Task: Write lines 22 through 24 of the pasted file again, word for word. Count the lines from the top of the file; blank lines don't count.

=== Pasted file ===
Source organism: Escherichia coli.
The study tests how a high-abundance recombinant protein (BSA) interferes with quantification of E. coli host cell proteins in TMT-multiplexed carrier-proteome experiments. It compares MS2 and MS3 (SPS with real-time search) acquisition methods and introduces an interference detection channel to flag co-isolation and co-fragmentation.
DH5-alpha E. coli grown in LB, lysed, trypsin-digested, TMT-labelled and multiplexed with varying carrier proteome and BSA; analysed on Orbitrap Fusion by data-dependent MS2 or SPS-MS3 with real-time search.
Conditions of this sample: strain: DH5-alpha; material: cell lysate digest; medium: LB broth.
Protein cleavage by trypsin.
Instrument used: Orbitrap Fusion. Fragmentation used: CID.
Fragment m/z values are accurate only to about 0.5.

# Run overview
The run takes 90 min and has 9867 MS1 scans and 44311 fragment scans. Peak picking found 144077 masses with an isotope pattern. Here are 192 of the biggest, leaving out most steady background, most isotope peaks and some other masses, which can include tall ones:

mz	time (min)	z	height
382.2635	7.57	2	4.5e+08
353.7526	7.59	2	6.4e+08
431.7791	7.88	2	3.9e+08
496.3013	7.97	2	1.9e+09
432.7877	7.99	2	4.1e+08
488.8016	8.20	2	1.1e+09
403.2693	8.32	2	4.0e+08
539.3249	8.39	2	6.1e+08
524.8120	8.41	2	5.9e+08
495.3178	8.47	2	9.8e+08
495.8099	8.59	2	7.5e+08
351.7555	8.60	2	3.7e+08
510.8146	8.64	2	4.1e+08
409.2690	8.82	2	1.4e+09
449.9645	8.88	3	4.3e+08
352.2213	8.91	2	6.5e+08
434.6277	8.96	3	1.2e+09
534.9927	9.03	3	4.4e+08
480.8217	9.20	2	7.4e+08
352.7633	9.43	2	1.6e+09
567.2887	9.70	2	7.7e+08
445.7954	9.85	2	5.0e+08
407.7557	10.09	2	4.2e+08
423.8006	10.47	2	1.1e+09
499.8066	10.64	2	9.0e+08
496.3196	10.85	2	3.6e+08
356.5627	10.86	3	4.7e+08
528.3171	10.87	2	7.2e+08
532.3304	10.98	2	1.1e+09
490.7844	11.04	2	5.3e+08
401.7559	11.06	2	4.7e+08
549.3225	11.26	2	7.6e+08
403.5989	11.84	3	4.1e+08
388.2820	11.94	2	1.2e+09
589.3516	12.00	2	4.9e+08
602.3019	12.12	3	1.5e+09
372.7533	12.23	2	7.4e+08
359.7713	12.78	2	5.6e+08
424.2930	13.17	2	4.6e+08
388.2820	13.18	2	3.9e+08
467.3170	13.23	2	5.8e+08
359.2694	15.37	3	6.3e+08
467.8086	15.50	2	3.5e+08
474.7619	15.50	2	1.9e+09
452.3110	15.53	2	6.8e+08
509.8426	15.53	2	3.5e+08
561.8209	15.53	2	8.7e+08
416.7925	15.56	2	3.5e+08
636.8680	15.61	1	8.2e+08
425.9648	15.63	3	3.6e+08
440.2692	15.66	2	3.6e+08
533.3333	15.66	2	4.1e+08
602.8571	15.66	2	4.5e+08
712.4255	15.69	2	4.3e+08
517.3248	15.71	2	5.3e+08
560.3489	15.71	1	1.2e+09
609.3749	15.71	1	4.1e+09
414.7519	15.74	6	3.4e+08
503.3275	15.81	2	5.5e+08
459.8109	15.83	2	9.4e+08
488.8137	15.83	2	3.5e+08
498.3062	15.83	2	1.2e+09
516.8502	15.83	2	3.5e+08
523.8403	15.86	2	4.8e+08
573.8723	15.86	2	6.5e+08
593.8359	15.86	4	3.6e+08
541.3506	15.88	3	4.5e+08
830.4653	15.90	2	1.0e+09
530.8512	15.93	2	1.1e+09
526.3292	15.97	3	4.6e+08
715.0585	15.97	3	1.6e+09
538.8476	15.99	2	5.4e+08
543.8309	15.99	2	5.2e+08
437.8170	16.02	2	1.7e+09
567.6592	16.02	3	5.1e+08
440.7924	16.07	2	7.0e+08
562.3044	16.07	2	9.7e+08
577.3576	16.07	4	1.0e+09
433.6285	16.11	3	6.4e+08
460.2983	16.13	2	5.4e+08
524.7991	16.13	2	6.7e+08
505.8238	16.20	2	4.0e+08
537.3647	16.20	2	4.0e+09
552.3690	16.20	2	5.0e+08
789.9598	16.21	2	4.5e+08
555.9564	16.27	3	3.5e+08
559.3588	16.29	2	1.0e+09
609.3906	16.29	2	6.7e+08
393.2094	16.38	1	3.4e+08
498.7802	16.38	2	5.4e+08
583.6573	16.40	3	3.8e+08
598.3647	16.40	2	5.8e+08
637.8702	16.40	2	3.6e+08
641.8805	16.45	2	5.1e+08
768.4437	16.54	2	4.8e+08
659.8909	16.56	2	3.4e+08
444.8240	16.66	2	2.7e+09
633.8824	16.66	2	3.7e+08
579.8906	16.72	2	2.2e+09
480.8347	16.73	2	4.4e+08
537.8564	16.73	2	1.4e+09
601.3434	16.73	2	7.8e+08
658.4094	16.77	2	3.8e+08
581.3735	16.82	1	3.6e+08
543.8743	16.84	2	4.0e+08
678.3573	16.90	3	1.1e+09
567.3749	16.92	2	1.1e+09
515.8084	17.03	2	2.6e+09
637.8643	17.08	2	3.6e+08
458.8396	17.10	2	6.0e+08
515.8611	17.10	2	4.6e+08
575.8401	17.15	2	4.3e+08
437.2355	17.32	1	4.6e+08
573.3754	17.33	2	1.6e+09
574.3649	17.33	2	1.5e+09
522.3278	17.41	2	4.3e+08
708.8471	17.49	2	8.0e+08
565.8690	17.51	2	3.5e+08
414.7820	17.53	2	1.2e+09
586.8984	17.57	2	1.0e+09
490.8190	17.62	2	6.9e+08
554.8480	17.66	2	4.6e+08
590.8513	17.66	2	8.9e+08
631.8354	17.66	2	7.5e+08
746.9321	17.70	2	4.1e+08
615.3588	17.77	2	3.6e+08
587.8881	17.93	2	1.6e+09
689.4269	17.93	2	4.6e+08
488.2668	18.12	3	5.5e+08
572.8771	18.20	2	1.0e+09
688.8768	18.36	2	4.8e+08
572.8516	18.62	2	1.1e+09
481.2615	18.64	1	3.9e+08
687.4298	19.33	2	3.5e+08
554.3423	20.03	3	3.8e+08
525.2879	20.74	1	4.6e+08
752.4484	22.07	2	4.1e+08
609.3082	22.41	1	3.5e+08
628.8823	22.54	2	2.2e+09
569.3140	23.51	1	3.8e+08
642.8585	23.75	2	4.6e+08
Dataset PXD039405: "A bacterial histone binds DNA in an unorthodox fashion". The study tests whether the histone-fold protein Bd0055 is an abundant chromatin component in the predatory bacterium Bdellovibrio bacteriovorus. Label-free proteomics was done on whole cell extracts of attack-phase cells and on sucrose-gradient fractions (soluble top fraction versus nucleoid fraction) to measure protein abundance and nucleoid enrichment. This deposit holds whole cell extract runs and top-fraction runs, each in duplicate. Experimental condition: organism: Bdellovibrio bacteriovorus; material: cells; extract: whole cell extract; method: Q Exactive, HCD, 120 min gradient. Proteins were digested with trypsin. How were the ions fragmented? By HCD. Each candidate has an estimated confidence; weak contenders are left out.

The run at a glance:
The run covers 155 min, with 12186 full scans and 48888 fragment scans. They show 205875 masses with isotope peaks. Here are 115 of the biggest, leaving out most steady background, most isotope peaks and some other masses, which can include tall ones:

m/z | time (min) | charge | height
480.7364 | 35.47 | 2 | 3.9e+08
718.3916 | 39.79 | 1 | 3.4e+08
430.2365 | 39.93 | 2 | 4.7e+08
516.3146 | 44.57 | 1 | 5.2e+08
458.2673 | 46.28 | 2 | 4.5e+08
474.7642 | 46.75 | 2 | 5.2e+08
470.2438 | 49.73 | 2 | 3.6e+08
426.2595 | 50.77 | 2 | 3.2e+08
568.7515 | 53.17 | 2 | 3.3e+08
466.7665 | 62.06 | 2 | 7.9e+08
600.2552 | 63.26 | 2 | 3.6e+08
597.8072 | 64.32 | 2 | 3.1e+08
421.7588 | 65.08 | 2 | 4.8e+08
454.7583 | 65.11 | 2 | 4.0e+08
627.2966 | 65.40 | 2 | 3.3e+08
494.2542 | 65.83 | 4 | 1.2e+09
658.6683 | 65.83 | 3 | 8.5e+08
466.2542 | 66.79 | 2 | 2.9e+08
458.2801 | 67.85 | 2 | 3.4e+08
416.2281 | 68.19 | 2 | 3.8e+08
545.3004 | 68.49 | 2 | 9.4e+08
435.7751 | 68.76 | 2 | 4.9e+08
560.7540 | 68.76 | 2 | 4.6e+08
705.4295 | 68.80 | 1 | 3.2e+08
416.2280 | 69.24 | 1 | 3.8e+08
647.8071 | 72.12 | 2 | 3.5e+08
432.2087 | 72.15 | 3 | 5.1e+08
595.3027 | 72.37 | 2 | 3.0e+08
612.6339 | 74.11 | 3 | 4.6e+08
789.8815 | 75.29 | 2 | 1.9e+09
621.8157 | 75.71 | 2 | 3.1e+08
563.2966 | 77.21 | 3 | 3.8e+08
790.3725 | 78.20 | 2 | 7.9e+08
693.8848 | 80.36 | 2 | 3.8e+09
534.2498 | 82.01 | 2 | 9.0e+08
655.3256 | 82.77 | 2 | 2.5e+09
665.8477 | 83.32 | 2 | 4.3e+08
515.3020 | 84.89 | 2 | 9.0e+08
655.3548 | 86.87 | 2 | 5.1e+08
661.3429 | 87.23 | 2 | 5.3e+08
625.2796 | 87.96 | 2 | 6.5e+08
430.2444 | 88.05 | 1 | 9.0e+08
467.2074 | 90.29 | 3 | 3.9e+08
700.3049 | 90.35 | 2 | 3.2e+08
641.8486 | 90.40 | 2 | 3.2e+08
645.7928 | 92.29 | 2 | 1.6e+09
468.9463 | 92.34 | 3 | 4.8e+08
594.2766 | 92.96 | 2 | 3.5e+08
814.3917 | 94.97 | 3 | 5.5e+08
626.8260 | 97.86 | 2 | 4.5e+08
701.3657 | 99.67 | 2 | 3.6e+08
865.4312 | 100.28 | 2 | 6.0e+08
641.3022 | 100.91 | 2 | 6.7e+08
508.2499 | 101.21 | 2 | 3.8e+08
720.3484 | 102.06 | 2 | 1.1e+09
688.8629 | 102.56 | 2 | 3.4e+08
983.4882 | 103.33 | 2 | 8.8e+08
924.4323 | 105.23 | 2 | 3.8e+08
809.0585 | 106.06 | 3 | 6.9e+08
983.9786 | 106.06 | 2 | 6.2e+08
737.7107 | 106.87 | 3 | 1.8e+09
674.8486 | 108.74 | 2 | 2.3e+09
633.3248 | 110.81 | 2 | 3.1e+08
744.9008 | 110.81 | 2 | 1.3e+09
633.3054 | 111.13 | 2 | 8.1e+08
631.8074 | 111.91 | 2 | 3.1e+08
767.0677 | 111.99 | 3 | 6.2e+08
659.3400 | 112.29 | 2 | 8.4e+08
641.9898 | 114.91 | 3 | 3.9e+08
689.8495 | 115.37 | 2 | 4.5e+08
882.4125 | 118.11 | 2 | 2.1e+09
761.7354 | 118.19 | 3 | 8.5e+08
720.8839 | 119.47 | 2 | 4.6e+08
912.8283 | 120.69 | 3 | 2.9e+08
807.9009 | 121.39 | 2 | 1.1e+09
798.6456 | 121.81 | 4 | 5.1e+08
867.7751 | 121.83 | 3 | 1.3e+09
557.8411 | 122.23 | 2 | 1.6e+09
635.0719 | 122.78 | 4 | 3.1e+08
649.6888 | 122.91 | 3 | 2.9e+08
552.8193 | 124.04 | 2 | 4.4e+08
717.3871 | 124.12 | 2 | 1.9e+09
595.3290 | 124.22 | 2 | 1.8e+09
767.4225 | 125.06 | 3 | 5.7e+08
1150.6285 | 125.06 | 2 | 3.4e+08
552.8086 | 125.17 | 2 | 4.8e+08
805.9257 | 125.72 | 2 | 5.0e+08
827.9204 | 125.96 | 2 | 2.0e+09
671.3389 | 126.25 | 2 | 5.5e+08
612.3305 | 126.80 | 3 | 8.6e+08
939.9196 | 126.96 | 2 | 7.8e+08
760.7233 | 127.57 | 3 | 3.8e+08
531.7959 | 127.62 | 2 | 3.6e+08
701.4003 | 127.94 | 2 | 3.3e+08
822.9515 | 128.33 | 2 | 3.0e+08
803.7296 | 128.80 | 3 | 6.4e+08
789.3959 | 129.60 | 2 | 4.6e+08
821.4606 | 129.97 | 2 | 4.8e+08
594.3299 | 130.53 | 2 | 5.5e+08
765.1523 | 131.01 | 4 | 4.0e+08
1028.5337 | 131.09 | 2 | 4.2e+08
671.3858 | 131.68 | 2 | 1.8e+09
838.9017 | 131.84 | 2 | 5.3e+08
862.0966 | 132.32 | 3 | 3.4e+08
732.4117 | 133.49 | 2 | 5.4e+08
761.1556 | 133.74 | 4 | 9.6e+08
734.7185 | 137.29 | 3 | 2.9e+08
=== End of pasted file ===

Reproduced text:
351.7555	8.60	2	3.7e+08
510.8146	8.64	2	4.1e+08
409.2690	8.82	2	1.4e+09